The underfunding of Illinois’ public pension system is the biggest problem among the many problems the state needs to solve.
Without a permanent, affordable solution for providing retirement benefits for our public employees, there’s little chance the state can pull itself out of the hole in which it finds itself.
Let me stress at the outset that I do not support the reduction of any current or future benefits that already have been earned. The constitutional guarantee that benefits earned cannot be diminished or impaired must be given full effect. Current retirees and those now working must be given the benefit of their bargain.
However, I don’t believe the current pension system can be saved.
It’s estimated that the system is underfunded by over $100 billion, but Nobel Laureate and University of Chicago economist Eugene Fama recently said the actual amount of underfunding is closer to three times that amount.
I believe the only way to guarantee benefits to current and future retirees is to end the current defined benefit system, calculate vested benefits for all employees, and institute a defined contribution system going forward. Doing so should pass constitutional muster; the Illinois Constitution says that benefits earned while participating in a pension system cannot be diminished, it does not say the current system itself must remain in place into perpetuity.
There is no underlying guarantee of general revenue from the state of Illinois to prop up an insolvent pension fund. If the pension system goes broke, which it’s going to do if allowed to continue on its current path, there’s no obligation on the part of the state to bail it out.
There’s a misconception floating around that a defined contribution plan somehow would be “paid for” with money from the current plan. This is not the case. The money that is currently in the plan would stay there to fund current and future benefits. Setting up a defined contribution plan means that an employee would own his or her account from Day One, the state would have no control over that money. The money saved by the state from moving to this type of system would be substantial and could be used to pay back the unfunded liability payable under the former system.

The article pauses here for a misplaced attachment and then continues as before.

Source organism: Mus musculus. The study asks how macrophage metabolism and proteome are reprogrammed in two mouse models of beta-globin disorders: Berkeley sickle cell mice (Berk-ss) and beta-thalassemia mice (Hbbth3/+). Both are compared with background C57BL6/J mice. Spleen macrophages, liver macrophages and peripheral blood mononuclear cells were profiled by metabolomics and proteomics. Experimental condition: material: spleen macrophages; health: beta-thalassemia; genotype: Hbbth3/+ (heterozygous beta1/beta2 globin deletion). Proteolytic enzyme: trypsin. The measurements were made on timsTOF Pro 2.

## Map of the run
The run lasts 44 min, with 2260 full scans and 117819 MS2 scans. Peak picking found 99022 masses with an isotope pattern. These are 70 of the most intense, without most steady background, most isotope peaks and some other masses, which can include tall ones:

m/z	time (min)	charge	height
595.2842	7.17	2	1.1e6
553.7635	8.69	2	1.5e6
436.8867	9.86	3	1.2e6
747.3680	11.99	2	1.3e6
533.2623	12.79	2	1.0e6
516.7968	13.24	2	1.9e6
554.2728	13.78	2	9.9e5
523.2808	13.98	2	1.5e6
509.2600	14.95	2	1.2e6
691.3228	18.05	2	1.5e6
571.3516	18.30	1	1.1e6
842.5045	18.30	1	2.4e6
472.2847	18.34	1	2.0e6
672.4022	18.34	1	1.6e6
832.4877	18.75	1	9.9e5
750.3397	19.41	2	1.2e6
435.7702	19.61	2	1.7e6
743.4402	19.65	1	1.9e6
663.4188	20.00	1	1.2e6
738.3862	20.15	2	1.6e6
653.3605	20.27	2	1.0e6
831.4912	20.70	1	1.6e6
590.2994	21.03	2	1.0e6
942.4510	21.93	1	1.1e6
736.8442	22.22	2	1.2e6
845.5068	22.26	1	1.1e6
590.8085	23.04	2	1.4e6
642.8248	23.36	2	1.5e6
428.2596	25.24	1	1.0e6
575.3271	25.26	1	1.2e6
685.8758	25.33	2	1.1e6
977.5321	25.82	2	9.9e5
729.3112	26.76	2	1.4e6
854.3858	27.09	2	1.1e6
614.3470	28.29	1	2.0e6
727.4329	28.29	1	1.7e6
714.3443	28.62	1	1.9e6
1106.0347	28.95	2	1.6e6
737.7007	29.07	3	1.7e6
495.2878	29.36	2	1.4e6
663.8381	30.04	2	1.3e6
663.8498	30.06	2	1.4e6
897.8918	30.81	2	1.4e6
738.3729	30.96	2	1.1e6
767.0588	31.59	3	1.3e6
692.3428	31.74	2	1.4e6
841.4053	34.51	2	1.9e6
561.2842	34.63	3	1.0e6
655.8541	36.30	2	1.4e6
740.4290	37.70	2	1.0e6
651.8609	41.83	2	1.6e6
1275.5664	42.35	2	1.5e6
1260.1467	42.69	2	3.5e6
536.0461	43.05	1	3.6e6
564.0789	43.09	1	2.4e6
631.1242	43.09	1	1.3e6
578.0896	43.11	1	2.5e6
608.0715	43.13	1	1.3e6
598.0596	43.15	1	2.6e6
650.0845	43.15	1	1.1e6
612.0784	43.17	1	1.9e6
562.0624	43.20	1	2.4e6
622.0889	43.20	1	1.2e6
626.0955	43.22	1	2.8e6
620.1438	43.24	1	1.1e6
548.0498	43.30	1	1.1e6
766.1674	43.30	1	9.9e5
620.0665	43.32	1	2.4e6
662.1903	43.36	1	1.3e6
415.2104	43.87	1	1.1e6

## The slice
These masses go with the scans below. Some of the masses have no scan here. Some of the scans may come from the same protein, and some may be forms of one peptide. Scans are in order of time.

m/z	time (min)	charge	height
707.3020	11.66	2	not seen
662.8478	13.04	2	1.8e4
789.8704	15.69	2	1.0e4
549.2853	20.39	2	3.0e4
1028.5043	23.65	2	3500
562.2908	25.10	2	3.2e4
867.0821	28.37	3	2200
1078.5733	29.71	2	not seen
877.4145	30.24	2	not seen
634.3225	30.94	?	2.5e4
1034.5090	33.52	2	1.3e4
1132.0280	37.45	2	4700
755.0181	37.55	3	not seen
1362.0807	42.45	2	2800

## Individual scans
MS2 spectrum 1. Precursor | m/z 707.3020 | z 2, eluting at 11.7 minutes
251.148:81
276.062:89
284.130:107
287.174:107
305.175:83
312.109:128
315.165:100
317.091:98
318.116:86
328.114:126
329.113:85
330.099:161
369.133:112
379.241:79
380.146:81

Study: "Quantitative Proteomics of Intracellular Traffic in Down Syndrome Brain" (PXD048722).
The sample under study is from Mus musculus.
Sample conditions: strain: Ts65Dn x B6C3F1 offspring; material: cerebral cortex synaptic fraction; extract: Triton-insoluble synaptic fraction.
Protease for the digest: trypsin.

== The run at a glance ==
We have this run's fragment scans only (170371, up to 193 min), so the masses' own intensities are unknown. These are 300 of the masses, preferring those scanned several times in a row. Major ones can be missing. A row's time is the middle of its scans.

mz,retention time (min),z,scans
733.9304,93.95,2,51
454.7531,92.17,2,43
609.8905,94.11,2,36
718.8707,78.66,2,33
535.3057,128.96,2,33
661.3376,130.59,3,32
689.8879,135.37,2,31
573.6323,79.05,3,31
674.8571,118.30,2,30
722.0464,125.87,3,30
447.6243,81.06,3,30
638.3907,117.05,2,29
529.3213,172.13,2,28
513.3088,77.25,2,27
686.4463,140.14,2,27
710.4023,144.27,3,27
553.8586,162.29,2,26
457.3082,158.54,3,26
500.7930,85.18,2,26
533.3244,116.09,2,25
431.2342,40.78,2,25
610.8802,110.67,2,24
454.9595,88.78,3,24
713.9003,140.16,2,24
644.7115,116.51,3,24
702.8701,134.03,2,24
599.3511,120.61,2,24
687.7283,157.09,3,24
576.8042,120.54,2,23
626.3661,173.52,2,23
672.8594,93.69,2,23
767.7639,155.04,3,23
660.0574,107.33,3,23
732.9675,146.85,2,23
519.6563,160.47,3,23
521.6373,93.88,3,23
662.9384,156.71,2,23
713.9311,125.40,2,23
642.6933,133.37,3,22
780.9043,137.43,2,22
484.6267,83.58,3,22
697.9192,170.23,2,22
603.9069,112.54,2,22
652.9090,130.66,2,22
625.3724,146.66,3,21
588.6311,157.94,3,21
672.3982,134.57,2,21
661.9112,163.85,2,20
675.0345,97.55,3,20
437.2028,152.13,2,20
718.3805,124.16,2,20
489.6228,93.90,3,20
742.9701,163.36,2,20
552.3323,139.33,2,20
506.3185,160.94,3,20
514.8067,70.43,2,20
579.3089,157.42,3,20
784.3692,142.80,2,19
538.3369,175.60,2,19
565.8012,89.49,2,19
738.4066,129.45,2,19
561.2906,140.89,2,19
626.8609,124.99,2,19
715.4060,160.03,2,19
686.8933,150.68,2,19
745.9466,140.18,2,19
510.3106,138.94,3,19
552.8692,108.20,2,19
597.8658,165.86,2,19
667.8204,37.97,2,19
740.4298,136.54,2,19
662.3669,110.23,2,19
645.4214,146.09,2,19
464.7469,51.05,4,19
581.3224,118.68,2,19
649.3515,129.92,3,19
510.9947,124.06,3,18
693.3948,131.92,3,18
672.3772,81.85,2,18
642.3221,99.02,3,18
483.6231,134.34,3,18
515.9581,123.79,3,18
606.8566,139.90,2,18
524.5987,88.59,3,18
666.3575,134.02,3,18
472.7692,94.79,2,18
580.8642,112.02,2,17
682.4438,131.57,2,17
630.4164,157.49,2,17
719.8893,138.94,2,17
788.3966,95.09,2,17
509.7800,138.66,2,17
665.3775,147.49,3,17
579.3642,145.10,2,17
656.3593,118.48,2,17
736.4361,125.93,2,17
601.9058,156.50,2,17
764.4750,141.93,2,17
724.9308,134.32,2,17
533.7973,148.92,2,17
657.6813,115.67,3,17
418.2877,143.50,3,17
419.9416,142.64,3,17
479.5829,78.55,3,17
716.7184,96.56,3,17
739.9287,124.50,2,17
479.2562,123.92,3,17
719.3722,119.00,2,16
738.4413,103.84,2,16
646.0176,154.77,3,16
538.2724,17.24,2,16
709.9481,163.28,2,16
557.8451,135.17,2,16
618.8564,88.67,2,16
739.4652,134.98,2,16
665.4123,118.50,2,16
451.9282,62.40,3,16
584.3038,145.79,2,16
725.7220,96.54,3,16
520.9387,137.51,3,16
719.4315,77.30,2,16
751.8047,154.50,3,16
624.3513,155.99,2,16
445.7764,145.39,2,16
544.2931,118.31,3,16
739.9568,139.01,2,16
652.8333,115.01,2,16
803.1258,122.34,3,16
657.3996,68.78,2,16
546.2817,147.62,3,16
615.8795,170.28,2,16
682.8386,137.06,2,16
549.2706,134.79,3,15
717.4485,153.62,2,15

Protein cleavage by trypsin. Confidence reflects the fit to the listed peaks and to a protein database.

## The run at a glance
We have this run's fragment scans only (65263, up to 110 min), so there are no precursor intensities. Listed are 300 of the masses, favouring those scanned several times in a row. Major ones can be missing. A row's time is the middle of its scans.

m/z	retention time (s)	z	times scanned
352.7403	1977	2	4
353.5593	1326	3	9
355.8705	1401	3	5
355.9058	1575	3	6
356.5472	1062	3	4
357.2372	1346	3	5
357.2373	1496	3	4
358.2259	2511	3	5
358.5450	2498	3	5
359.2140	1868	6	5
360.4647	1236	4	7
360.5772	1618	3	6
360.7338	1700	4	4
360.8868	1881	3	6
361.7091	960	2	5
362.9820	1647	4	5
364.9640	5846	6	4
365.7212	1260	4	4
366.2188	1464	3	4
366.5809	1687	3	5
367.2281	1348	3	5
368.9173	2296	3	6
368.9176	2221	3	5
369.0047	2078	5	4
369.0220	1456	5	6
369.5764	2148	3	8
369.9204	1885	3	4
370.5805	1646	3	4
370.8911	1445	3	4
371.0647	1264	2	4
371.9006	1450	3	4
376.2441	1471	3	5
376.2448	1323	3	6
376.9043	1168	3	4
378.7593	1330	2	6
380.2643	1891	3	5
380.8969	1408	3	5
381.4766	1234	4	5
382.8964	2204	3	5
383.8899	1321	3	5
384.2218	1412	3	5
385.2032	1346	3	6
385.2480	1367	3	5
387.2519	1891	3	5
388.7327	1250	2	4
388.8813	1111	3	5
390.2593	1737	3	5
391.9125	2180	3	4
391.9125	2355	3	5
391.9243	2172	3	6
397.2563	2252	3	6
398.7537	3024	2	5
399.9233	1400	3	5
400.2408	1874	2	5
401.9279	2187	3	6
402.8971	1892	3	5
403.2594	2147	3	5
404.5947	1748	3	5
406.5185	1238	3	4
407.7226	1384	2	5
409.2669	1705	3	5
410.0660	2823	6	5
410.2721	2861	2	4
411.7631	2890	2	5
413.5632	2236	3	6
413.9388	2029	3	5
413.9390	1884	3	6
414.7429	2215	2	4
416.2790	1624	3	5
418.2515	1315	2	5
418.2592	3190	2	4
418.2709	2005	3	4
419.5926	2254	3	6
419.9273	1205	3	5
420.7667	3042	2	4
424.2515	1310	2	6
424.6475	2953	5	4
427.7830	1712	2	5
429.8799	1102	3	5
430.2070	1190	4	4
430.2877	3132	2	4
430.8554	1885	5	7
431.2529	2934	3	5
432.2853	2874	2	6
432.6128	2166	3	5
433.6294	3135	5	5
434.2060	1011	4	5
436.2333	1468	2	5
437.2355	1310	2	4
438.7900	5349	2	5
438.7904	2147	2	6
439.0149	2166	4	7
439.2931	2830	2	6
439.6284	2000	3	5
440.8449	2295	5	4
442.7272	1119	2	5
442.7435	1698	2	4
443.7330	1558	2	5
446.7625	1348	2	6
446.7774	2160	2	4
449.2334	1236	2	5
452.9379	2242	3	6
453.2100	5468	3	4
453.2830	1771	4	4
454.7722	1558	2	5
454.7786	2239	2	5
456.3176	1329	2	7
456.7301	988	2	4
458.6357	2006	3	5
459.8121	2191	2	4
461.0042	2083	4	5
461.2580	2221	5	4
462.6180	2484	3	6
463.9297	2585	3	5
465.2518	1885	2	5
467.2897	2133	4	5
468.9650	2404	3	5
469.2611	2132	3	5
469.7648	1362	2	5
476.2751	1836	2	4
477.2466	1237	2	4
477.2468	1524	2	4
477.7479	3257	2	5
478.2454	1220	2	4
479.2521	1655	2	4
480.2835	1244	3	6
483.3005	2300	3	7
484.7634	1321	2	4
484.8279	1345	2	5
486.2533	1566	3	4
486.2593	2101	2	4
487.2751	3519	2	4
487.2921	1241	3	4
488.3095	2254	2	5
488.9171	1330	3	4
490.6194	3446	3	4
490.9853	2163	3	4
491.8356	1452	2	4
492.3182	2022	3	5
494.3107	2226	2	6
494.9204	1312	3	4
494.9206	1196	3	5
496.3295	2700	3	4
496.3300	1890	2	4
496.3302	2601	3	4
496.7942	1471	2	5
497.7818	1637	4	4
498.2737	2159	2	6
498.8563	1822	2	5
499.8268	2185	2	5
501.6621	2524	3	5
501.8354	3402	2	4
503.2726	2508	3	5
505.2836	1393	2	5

Some might say that such a system carries risk. To them I ask, what’s riskier: keeping a system dependent on the promises of politicians or owning an account in your own name?
Certainly there are investment risks, but there are investment risks with the current system because the money now being withheld from employees’ pay and contributed by the state is invested in the same market. Like Social Security, a defined benefit plan generally ends when the employee or his or her spouse dies. An employee owns his or her account in a defined contribution plan, which provides the opportunity to build personal wealth.
My experience with pension collapse was when United Airlines filed for bankruptcy. Many of my clients are current or retired pilots with United. When the company went bankrupt, their underfunded defined benefit plan was transferred to the PBGC, and they are now being paid pennies on the dollar. Fortunately, they also had a 401(k) plan, which was their money. It allowed them to retire with some security.
My mom folded laundry at the Kankakee State Hospital for 30 years, and she lives on her state pension. The current system most likely will outlive her, but somewhere there’s a person teaching our kids or fixing our roads who someday is going to present a pension check against an account that’s overdrawn.
Ending the current defined benefit system and instituting a defined contribution plan is the only way to preserve currently earned benefits, provide security for future retirees and offer relief to overburdened Illinois taxpayers.
• Steve Reick is the Republican candidate for Illinois’ 63rd state House District.